Skip to main content

Nanocarbon-infused Metallic Conductors

Metallic conductors with enhanced electrical and thermal conductivities offering potential for significant energy savings in numerous applications

The Department of Energy (DOE) reports the average transmission and distribution (T&D) losses in the United States are ~6%. According to data from the U.S. Energy Information Administration (EIA), 13.9 Quad of electrical energy were distributed in 2016 and 0.83 Quad were lost in T&D. Increasing the electrical conductivity of presently used transmission cables by ~40% would result in an annual savings of 0.33 Quad (~$10 Billion annual savings for the U.S. power grid). The DOE’s Vehicle Technologies Office reports that a 10% reduction in vehicle weight can result in a ~6-8% improvement in fuel economy. At present, cars use about 50 pounds of copper in electrical wiring and motor windings. Increasing the electrical conductivity of copper will reduce vehicle’s weight and contribute to efficiency improvements. Since hundreds of potential applications are envisioned for advanced conductors, it is possible to achieve several quad of energy savings annually by widespread adaptation of advanced conductor technology.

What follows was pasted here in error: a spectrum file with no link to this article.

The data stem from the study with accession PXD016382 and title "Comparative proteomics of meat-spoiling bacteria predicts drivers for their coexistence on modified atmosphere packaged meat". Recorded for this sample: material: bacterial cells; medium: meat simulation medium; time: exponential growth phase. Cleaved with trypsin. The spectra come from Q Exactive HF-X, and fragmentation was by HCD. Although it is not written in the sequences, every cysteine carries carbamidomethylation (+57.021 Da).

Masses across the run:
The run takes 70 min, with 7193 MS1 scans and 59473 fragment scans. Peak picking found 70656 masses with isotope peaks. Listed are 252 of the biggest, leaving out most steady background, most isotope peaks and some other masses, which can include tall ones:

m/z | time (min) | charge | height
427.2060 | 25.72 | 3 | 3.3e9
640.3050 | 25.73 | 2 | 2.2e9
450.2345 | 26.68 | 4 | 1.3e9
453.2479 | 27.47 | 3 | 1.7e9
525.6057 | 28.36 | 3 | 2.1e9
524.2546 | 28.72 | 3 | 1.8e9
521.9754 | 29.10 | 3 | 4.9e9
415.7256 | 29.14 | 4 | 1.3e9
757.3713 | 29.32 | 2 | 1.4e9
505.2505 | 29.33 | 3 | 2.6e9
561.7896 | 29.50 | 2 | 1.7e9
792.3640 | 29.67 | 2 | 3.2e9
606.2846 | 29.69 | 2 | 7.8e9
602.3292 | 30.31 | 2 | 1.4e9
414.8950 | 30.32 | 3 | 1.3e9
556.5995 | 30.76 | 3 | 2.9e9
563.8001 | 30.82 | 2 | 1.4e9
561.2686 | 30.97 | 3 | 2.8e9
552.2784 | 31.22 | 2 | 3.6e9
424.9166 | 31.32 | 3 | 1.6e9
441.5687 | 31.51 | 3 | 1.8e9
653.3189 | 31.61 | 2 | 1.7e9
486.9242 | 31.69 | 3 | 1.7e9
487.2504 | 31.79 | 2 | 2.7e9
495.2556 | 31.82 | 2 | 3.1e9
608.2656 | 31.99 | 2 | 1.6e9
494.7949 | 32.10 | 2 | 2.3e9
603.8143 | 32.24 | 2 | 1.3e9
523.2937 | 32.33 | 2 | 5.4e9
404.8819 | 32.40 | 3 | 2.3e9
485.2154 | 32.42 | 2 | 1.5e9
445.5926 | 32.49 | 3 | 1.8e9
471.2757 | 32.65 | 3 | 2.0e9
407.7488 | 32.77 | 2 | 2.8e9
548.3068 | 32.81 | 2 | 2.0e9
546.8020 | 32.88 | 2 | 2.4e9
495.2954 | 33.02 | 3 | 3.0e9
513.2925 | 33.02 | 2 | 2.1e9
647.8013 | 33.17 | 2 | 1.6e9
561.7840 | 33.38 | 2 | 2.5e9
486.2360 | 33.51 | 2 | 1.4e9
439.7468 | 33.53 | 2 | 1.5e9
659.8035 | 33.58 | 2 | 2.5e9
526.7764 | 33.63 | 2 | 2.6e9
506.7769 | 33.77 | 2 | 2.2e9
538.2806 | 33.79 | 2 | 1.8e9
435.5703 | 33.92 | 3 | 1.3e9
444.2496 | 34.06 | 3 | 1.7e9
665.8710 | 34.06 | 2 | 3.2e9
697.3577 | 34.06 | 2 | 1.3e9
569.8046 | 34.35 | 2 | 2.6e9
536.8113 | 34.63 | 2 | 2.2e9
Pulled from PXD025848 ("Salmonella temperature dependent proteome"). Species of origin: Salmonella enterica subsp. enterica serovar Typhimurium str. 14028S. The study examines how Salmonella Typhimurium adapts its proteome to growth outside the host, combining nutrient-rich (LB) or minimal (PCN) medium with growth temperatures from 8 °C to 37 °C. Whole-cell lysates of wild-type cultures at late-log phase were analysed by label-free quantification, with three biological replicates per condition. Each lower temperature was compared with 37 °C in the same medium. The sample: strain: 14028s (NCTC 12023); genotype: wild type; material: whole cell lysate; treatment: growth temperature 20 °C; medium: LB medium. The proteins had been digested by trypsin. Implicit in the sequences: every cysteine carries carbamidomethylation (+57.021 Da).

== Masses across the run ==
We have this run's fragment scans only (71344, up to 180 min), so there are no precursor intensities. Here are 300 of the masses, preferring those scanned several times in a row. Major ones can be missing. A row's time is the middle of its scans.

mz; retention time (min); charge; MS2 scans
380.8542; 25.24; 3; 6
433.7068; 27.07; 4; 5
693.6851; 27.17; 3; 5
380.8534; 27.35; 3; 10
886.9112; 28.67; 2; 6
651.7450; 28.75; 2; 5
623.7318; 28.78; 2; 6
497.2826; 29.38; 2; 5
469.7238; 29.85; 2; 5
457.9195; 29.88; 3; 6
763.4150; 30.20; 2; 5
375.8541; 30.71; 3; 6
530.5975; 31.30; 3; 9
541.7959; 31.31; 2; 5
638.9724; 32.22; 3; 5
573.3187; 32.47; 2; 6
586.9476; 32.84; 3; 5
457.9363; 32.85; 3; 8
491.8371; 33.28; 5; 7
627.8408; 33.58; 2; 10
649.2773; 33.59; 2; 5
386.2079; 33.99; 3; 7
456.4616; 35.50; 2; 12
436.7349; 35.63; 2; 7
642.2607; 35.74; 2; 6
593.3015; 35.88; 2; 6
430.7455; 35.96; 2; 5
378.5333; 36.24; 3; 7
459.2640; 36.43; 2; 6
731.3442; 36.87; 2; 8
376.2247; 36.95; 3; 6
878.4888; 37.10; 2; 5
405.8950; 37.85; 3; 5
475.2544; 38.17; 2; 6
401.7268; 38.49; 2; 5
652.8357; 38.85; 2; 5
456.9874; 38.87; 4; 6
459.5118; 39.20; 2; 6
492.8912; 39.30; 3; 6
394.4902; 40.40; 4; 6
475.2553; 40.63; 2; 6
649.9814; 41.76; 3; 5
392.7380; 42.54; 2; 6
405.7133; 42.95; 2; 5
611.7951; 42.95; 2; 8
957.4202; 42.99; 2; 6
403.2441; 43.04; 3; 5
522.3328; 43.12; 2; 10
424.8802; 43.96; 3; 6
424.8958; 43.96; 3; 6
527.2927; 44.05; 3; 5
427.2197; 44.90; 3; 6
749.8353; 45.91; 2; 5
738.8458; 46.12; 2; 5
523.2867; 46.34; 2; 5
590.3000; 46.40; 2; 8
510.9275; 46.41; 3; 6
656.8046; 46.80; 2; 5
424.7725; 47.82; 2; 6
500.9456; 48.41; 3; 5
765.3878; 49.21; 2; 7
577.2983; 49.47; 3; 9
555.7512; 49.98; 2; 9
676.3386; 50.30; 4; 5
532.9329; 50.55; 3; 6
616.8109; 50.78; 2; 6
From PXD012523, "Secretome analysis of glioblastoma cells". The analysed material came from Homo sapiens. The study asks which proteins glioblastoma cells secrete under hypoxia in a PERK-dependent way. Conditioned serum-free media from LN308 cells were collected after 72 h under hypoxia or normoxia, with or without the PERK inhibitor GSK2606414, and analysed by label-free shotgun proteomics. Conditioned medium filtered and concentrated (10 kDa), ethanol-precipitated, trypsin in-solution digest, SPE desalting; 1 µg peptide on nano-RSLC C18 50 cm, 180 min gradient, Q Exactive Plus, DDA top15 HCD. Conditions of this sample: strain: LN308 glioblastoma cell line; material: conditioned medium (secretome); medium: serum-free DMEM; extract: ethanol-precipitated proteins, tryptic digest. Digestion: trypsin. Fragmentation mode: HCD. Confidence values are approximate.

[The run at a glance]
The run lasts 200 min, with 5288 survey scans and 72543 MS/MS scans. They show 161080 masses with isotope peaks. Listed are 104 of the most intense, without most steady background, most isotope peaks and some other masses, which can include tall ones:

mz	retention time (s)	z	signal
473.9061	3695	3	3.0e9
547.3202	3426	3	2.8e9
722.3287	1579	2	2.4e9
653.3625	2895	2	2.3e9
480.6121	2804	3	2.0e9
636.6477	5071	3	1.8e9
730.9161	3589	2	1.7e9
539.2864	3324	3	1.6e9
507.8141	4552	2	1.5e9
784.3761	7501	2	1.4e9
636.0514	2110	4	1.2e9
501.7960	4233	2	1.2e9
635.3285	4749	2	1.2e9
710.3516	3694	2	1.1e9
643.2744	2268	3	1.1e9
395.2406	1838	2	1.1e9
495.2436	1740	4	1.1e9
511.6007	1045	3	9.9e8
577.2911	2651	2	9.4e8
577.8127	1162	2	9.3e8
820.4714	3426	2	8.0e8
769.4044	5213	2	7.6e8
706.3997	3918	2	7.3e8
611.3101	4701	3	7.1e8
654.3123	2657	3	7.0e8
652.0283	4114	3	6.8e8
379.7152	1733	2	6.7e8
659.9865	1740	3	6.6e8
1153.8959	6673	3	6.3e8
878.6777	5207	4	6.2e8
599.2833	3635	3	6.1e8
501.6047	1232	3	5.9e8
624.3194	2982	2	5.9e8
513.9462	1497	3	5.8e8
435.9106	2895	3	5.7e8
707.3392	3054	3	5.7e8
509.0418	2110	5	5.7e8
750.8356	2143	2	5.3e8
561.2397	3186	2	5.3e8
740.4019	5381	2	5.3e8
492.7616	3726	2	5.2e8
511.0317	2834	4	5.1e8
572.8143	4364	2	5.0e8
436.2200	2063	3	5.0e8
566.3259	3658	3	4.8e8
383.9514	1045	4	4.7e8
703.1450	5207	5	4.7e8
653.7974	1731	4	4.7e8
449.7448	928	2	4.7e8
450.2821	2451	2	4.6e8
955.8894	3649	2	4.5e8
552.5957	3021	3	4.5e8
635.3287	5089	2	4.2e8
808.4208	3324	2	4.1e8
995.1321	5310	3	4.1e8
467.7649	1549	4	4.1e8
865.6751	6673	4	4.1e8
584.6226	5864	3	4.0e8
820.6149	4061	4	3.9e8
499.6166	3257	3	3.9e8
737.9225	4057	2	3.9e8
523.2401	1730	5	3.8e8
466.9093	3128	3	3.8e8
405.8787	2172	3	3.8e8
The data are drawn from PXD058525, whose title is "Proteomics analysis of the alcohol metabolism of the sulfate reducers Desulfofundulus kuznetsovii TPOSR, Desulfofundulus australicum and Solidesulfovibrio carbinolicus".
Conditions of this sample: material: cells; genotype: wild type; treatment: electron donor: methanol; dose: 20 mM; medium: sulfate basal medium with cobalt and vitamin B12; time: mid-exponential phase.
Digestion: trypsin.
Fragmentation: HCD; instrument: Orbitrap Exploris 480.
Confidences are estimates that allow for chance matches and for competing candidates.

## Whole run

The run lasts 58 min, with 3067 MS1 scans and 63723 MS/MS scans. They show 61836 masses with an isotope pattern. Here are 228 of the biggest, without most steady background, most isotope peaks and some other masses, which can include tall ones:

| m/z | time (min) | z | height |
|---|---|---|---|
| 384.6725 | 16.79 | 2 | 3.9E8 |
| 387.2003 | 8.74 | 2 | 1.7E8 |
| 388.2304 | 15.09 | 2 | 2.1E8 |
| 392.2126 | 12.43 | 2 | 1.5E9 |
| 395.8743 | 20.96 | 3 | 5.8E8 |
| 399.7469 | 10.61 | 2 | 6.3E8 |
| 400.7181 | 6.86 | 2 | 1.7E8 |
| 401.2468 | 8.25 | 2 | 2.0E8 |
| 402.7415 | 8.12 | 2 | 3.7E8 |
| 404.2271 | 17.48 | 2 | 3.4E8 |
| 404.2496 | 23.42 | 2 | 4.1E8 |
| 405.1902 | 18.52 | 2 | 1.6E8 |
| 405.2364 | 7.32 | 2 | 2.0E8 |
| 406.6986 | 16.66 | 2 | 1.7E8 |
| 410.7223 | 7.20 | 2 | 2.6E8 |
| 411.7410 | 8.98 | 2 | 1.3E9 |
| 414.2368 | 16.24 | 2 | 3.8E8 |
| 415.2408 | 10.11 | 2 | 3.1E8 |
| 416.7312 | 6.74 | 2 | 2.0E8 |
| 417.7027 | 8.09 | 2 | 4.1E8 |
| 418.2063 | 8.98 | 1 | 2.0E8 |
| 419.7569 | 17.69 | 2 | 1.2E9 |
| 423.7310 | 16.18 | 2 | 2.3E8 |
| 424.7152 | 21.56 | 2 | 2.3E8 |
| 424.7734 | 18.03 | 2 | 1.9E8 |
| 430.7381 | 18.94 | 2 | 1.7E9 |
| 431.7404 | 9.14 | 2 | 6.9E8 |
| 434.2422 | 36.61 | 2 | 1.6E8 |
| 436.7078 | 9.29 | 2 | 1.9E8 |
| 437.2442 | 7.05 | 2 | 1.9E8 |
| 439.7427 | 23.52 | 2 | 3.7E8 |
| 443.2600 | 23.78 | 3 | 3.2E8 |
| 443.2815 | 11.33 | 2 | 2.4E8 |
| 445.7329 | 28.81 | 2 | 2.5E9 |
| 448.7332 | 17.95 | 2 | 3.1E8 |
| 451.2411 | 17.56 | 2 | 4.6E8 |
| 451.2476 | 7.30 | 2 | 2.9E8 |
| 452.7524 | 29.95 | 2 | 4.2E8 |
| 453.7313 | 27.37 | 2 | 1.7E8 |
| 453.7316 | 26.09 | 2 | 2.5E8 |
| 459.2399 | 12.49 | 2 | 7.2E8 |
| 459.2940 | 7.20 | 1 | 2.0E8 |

We are developing metallic conductors (Cu and Al) with enhanced electrical and thermal conductivities by infusing nanocarbon into the metallic matrix. Roughly 30% increase in electrical conductivity has been measured in nanocarbon-infused copper thin films and observed ~8% higher electrical and ~10% higher thermal conductivity in nanocarbon-infused bulk aluminum conductors.

The unique processing and characterization facilities at Argonne provide an ideal opportunity to create fundamental knowledge and understanding of the nanocarbon-infused metallic conductors needed for industry to scale-up the process for commercialization.

Related Organizations